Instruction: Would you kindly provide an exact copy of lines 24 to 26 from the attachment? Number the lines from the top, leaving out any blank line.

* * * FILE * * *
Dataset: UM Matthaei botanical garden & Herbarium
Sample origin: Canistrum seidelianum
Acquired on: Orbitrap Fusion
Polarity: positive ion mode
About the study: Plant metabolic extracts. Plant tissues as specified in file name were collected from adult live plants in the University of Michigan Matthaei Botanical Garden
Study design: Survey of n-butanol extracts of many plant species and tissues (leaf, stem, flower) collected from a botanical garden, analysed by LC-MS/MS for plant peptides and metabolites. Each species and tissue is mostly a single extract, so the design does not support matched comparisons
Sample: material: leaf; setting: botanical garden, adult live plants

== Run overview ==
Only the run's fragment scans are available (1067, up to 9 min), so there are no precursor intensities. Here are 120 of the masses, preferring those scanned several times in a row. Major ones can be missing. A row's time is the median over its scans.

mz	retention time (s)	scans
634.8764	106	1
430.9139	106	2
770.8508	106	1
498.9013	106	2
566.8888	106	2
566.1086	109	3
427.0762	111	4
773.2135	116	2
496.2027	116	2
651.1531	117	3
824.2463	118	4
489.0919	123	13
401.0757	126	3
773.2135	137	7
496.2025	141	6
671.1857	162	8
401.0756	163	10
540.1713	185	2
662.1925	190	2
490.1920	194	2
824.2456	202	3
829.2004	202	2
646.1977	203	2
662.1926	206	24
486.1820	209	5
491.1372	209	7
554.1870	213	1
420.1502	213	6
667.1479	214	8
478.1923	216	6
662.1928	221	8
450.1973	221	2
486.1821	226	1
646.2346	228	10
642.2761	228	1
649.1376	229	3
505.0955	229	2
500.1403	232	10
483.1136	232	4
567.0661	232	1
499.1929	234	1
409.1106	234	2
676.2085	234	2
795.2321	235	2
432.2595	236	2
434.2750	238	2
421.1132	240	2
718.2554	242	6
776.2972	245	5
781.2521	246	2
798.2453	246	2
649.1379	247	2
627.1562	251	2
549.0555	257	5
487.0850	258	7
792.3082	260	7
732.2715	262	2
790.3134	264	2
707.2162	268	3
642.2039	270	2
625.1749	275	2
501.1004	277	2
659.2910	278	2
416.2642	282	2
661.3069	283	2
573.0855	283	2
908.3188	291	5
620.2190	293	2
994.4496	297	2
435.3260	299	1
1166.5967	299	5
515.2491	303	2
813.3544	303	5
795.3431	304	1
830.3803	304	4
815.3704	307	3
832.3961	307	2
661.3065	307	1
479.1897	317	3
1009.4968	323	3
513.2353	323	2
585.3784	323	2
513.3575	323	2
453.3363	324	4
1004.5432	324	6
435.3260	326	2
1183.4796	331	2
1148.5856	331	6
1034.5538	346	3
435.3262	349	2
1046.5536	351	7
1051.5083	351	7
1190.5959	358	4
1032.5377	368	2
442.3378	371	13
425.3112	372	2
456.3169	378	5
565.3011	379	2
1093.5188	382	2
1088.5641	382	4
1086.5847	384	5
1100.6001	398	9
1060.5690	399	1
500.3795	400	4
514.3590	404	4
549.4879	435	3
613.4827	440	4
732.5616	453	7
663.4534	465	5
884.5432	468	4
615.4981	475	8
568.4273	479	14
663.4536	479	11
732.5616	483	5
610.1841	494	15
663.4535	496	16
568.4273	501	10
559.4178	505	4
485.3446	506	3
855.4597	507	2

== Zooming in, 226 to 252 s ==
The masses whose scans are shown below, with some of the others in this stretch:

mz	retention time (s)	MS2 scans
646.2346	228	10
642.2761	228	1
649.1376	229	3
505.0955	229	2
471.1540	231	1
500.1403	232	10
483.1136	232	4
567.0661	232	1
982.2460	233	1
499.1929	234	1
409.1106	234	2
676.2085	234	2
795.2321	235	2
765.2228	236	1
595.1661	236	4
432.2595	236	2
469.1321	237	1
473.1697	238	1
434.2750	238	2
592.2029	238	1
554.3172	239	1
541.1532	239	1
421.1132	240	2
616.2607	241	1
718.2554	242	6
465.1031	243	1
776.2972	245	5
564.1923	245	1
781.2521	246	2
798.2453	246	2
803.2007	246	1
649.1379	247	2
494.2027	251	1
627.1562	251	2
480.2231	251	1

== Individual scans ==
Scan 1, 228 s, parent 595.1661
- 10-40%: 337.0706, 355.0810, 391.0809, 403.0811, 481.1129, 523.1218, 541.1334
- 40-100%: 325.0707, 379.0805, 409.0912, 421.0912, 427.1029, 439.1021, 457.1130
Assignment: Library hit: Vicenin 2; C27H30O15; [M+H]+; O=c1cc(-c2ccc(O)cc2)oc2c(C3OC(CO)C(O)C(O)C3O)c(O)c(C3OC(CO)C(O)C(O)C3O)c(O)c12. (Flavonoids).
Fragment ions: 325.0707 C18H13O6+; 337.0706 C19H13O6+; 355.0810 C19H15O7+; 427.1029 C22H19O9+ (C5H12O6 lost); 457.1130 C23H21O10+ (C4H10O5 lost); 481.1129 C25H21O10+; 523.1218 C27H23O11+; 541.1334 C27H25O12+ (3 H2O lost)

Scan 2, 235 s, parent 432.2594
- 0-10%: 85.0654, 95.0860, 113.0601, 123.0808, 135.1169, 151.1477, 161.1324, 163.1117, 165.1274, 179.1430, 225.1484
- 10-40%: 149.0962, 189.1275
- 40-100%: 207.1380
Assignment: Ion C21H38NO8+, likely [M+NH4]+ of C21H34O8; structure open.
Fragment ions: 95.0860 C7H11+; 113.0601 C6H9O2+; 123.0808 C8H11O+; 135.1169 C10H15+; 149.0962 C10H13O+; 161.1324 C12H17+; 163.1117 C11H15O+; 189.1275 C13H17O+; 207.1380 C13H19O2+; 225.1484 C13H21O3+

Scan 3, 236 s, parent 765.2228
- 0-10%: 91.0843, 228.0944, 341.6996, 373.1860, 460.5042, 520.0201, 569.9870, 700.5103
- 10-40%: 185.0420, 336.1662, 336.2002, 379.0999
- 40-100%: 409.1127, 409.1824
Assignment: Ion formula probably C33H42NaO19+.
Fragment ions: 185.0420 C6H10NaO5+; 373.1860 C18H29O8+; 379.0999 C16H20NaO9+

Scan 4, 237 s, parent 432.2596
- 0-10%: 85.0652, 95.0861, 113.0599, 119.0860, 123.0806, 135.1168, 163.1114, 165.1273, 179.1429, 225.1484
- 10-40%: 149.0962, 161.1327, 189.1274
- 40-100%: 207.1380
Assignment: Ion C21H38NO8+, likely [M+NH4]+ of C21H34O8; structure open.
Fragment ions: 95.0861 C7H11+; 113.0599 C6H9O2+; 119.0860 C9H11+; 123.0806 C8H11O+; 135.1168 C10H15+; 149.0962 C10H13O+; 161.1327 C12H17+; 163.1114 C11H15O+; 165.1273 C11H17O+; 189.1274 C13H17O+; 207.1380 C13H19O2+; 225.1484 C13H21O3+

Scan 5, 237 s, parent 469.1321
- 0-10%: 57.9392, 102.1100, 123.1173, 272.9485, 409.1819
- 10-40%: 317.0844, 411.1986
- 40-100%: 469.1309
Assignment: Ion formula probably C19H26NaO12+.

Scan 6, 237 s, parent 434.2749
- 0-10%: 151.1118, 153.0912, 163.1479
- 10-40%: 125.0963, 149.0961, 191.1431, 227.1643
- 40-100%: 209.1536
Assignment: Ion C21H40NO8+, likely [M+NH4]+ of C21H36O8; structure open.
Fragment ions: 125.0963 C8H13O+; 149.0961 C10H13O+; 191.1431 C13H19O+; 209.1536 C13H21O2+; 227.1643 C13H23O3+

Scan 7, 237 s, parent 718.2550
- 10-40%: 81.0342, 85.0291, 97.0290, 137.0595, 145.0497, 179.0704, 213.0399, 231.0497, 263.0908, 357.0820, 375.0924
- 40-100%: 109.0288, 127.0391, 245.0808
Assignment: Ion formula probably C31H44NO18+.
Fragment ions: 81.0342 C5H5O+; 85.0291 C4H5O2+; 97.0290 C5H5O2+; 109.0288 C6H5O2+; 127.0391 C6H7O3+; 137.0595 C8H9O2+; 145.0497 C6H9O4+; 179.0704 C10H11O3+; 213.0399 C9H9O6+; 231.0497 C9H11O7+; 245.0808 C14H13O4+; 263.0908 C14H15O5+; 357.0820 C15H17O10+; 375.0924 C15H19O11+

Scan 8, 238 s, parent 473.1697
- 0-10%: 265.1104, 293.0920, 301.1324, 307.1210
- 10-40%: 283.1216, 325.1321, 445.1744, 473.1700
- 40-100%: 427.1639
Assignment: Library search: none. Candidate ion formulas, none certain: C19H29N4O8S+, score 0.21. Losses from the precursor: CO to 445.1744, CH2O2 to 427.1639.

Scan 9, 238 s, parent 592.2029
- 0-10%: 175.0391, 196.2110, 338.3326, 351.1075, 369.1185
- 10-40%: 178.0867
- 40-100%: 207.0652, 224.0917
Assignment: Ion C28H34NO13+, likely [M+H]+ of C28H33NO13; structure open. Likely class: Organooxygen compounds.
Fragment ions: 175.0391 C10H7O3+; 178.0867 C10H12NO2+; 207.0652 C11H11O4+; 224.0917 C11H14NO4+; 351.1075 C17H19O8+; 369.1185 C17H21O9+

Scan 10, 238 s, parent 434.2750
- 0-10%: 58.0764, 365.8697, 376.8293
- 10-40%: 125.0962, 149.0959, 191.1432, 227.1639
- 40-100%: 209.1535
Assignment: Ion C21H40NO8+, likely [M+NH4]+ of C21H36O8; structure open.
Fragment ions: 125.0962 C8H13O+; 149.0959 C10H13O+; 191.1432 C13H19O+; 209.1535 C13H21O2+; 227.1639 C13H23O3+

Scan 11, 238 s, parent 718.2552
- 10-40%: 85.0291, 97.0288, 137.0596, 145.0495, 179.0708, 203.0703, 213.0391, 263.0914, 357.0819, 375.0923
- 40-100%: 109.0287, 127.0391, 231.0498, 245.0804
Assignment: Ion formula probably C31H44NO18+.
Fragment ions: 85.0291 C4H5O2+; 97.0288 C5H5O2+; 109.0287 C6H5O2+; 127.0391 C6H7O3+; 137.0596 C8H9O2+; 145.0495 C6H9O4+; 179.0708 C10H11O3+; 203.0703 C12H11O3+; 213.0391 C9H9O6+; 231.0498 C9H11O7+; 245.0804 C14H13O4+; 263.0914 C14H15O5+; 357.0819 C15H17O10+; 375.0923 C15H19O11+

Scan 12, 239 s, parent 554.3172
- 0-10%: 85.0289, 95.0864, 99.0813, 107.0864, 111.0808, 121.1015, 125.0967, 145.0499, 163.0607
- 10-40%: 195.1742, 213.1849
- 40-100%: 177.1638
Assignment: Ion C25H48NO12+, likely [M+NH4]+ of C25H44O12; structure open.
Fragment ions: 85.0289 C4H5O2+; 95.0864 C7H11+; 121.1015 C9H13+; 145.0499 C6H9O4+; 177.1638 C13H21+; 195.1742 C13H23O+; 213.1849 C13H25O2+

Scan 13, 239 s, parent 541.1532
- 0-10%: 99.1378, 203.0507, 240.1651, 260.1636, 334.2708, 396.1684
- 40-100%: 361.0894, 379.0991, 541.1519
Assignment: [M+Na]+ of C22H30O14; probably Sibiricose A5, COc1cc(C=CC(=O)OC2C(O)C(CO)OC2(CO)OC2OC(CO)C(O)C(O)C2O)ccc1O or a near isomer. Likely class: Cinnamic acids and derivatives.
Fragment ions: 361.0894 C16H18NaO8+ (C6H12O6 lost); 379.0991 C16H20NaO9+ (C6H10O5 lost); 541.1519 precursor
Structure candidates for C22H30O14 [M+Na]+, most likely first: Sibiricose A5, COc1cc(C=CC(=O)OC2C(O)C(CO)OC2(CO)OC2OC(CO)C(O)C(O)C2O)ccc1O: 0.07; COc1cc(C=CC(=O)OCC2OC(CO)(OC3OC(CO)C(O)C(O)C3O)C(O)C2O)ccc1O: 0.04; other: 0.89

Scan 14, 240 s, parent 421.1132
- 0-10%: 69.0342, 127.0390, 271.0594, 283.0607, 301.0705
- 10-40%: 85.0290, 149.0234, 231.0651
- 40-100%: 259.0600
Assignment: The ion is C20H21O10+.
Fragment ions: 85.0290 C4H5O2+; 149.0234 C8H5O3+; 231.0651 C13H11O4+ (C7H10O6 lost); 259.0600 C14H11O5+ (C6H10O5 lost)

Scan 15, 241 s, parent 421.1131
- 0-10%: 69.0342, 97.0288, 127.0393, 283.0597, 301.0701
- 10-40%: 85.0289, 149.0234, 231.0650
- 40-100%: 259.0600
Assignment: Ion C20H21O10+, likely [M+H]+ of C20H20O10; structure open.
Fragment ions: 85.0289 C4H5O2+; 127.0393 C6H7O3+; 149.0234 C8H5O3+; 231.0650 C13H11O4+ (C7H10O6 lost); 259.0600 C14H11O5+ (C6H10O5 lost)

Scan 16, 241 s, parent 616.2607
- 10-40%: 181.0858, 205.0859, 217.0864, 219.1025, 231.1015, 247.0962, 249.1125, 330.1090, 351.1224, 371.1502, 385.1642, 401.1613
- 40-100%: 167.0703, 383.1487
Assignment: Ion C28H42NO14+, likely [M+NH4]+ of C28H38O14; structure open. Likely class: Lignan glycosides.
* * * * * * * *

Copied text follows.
773.2135	137	7
496.2025	141	6
671.1857	162	8